Chapter 11 What can we do with count data?

Count data is characterized by:

  • Positive values: you do not count -7 individuals
  • Integer values: you do not count 7.56 individuals
  • Exhibits larger variance for large values

To illustrate count data we will use a new dataset called faramea.

# Load the dataset
faramea <- read.csv("faramea.csv", header = TRUE)

In this dataset, the number of trees of the species Faramea occidentalis was measured in 43 quadrants in Barro Colorado Island in Panama. For each quadrant, environmental characteristics were also recorded such as elevation or precipitation. Let us take a look at the number of Faramea occidentalis found at each quadrant.

# Histogram of F. occidentalis count data
hist(faramea$Faramea.occidentalis, breaks=seq(0,45,1), xlab=expression(paste("Number of ",
italic(Faramea~occidentalis))), ylab="Frequency", main="", col="grey")

We can see that there are only positive and integer values.

In this example, we want to test whether elevation (a continuous explanatory variable) influences Faramea occidentalis abundance.

Hence, a Poisson GLM (i.e. a simple Poisson regression) seems to be a good choice to model the number of Faramea occidentalis as a function of elevation. Poisson GLMs are usually a good way to start modeling count data.

11.1 Poisson GLMs

11.1.1 The Poisson distribution

The Poisson distribution specifies the probability of a discrete random variable \(Y\) and is given by:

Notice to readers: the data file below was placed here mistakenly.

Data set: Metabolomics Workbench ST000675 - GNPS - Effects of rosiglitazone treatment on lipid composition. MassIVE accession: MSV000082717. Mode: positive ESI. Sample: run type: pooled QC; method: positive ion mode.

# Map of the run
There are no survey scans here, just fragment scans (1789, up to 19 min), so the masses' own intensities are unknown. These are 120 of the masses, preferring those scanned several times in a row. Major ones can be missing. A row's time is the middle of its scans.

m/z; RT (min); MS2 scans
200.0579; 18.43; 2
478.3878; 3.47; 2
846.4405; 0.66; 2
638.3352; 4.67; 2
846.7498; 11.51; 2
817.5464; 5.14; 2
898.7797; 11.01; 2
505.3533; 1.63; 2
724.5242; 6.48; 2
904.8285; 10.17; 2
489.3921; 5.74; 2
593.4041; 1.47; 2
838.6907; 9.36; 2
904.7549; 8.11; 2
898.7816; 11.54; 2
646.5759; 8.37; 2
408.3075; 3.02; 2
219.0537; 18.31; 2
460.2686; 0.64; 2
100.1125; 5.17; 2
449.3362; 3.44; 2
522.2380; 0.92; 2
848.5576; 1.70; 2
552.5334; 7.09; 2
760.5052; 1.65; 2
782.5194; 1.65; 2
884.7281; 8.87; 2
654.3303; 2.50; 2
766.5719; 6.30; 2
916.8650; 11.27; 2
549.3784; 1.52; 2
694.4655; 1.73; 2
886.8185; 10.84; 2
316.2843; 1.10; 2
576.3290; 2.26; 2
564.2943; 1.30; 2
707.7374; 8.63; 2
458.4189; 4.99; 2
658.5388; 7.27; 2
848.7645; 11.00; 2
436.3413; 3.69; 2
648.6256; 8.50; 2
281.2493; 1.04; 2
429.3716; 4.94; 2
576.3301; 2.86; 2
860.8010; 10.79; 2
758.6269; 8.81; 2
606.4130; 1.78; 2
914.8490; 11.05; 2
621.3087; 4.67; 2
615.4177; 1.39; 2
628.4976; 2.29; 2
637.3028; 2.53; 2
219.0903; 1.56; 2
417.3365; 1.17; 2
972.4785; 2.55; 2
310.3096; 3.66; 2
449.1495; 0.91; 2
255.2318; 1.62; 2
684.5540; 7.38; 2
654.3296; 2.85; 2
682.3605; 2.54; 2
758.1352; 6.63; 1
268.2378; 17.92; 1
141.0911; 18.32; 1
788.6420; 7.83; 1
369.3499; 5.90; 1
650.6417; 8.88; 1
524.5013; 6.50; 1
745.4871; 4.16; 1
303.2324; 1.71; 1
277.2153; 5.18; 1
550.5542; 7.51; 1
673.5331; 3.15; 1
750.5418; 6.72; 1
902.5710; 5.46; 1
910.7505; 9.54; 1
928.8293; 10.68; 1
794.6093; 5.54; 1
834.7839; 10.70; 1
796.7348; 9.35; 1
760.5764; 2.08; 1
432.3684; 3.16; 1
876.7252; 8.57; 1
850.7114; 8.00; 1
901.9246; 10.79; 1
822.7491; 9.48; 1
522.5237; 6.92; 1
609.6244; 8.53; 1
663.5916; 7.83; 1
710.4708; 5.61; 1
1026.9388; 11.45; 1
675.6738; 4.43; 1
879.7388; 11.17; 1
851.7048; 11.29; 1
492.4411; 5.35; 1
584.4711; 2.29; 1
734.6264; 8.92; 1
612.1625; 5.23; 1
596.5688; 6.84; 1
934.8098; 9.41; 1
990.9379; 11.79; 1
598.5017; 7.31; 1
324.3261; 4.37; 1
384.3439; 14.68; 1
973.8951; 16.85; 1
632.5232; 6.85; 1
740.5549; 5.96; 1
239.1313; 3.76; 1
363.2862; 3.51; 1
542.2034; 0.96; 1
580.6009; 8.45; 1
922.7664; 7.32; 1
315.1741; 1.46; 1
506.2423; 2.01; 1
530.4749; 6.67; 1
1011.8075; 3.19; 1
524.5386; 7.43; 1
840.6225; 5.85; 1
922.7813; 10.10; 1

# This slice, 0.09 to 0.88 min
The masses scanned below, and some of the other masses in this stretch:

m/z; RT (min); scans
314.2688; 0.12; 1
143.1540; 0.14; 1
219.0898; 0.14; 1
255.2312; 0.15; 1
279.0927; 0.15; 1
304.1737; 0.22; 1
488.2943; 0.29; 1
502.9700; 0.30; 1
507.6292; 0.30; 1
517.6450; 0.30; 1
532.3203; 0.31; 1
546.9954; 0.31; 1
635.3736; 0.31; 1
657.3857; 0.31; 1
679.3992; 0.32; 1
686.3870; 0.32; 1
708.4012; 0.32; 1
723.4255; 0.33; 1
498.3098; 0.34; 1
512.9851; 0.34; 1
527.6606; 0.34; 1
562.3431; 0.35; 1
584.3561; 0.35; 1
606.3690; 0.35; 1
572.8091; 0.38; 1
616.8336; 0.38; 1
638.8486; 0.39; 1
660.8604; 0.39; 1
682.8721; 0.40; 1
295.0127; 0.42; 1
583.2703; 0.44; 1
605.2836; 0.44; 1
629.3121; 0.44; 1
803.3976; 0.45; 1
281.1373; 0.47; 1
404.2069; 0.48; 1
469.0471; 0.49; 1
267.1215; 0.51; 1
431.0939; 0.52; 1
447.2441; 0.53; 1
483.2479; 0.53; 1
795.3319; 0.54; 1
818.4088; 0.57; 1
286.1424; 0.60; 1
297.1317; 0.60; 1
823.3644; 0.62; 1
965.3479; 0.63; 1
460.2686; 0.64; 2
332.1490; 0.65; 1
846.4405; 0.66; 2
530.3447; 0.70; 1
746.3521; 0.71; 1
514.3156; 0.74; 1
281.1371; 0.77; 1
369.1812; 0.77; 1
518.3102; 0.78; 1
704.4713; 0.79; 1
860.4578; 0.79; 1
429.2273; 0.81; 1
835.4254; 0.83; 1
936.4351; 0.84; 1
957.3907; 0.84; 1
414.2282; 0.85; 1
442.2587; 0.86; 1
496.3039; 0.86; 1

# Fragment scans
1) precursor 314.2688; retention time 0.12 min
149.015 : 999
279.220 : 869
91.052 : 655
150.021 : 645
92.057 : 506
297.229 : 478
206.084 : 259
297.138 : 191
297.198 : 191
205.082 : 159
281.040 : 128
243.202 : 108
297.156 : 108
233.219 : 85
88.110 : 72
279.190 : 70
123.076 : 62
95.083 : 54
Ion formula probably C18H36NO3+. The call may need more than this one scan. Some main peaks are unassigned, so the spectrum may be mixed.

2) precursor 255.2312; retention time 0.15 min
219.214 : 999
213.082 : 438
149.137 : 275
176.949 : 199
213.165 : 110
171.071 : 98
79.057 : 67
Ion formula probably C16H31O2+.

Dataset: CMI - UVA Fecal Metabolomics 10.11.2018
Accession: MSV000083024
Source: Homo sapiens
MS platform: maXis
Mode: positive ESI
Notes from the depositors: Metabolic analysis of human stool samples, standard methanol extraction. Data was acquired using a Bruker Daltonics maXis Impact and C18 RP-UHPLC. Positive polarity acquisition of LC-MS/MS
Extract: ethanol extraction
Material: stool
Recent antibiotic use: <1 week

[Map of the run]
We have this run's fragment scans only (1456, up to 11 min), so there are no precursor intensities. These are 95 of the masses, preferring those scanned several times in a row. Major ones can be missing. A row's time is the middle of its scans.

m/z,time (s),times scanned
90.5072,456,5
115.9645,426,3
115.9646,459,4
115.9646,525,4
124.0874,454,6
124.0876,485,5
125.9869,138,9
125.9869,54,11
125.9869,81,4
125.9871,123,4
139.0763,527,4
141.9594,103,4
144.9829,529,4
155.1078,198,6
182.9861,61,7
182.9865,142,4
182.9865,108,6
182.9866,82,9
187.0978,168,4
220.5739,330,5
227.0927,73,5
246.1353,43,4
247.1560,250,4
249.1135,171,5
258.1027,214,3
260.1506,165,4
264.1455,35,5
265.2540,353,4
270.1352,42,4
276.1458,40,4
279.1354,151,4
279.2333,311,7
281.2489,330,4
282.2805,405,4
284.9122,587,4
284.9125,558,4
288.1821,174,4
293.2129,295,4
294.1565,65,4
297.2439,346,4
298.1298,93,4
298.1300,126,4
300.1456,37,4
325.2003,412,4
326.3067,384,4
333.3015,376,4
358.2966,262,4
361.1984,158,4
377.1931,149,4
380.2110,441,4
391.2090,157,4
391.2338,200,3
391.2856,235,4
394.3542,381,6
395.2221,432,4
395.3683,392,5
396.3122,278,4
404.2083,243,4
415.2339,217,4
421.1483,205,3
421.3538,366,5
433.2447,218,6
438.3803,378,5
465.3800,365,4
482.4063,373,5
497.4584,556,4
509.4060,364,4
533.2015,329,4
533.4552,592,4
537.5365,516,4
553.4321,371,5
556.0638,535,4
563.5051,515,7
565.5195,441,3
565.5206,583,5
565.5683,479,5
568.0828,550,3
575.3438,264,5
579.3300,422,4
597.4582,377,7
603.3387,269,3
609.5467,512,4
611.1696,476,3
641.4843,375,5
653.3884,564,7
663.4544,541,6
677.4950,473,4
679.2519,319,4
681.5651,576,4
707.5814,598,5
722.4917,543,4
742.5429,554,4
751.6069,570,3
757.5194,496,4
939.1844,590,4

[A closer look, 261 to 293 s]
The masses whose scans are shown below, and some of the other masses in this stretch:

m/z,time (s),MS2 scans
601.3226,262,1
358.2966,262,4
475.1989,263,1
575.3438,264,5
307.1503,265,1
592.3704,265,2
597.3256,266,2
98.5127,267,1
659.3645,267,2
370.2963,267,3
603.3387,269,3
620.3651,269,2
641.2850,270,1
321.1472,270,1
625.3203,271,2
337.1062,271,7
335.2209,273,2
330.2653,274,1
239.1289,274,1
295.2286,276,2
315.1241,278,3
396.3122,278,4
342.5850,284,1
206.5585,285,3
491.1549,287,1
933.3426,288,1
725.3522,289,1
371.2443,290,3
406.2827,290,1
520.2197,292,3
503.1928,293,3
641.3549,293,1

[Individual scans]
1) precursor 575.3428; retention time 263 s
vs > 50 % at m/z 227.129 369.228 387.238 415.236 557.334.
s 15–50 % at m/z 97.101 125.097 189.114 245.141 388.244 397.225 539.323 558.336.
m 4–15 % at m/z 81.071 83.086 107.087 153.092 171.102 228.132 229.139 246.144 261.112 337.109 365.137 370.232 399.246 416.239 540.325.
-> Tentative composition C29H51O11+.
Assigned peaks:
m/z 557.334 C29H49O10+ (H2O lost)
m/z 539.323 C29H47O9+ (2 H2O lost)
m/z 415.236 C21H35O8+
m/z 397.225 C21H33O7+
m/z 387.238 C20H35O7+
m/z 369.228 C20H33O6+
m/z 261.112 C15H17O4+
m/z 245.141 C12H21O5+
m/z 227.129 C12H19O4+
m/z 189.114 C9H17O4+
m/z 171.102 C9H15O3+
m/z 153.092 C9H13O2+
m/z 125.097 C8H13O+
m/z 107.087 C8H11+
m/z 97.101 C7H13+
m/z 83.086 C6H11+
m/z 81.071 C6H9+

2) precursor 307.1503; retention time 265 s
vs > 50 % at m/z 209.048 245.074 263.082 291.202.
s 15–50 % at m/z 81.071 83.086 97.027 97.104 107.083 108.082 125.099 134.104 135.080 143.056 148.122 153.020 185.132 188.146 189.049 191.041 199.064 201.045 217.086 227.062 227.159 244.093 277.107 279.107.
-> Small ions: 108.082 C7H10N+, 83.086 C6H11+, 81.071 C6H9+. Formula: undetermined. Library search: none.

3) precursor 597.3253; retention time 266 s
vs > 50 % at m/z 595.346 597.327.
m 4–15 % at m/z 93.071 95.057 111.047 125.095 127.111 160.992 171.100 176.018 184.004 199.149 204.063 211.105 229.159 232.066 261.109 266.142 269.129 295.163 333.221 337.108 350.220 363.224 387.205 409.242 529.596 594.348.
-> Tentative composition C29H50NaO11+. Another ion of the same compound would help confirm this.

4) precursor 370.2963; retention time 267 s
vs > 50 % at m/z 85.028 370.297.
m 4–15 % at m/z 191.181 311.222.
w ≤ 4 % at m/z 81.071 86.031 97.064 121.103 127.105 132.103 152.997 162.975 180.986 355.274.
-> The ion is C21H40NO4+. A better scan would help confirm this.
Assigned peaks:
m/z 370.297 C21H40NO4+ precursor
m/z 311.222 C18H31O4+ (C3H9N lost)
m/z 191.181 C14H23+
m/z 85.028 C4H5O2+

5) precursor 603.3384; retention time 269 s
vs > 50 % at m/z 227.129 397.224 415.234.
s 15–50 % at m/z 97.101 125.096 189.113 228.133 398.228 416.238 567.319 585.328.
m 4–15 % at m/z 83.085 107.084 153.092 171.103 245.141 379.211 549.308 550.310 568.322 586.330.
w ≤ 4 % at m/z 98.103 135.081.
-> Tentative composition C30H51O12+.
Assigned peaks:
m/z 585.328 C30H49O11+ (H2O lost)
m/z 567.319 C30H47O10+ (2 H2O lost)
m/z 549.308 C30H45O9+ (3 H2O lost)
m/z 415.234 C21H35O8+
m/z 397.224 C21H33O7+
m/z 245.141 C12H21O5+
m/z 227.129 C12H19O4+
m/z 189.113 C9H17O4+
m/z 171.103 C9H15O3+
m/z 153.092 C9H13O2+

\[f(y, \,\mu)\, =\, Pr(Y = y)\, =\, \frac{\mu^y \times e^{-\mu}}{y!}\]

\[E(Y)\, =\, Var(Y)\, =\, \mu\]

where \(\mu\) is the parameter of the Poisson distribution

The Poisson distribution is particularly relevant to model count data because it:

  • specifies the probability only for integer values
  • \(P(y<0) = 0\), hence the probability of any negative value is null
  • \(Var(Y) = \mu\) (the mean-variance relationship) allows for heterogeneity (e.g. when variance generally increases with the mean)

A Poisson GLM will model the value of \(\mu\) as a function of different explanatory variables:

Step 1.

We assume \(Y_i\) follows a Poisson distribution with mean and variance \(\mu_i\).

\[Y_i ∼ Poisson(\mu_i)\]

\[E(Y_i) = Var(Y_i) = \mu_i\]

\[f(y_i, \, \mu_i) = \frac{\mu^{y_i}_i \times e^{-\mu_i}}{y!}\]

\(\mu_i\) corresponds to the expected number of individuals.

Step 2.

We specify the linear predictor of the model just as in a linear model.

\[\underbrace{\alpha}_\text{Intercept} + \underbrace{\beta_1}_\text{slope of 'Elevation'} \times \text{Elevation}_i\]

Step 3.

The link between the mean of \(Y_i\) and linear predictor is a logarithmic function can be written as:

\[log(\mu_i) = \alpha + \beta_1 \times \text{Elevation}_i \]

It can also be written as:

\[\mu_i = e^{ \alpha + \beta \times \text{Elevation}_i}\]

This shows that the impact of each explanatory variable is multiplicative. Increasing Elevation by one increases μ by factor of exp( \(\beta_\text{Elevation}\) ).

We can also write it as:

\[\mu_i = e^{\alpha} \times e^{\beta_1^{\text{Elevation}_i}}\]

If \(β_j = 0\) then \(exp(β_j) = 1\) and \(μ\) is not related to \(x_j\). If \(β_j > 0\) then \(μ\) increases if \(x_j\) increases; if \(β_j < 0\) then \(μ\) decreases if \(x_j\) increases.

11.1.2 Poisson GLMs in R

Fitting a Poisson GLM in R requires only setting family = poisson in the glm() function. By default the link function is log.

# Fit a Poisson GLM
glm.poisson = glm(Faramea.occidentalis ~ Elevation,
  data = faramea,
  family = poisson) # this is what makes it a Poisson GLM! Note the default link is log.
summary(glm.poisson)
## 
## Call:
## glm(formula = Faramea.occidentalis ~ Elevation, family = poisson, 
##     data = faramea)
## 
## Deviance Residuals: 
##     Min       1Q   Median       3Q      Max  
## -3.3319  -2.7509  -1.5451   0.1139  11.3995  
## 
## Coefficients:
##               Estimate Std. Error z value Pr(>|z|)    
## (Intercept)  1.7687001  0.1099136  16.092  < 2e-16 ***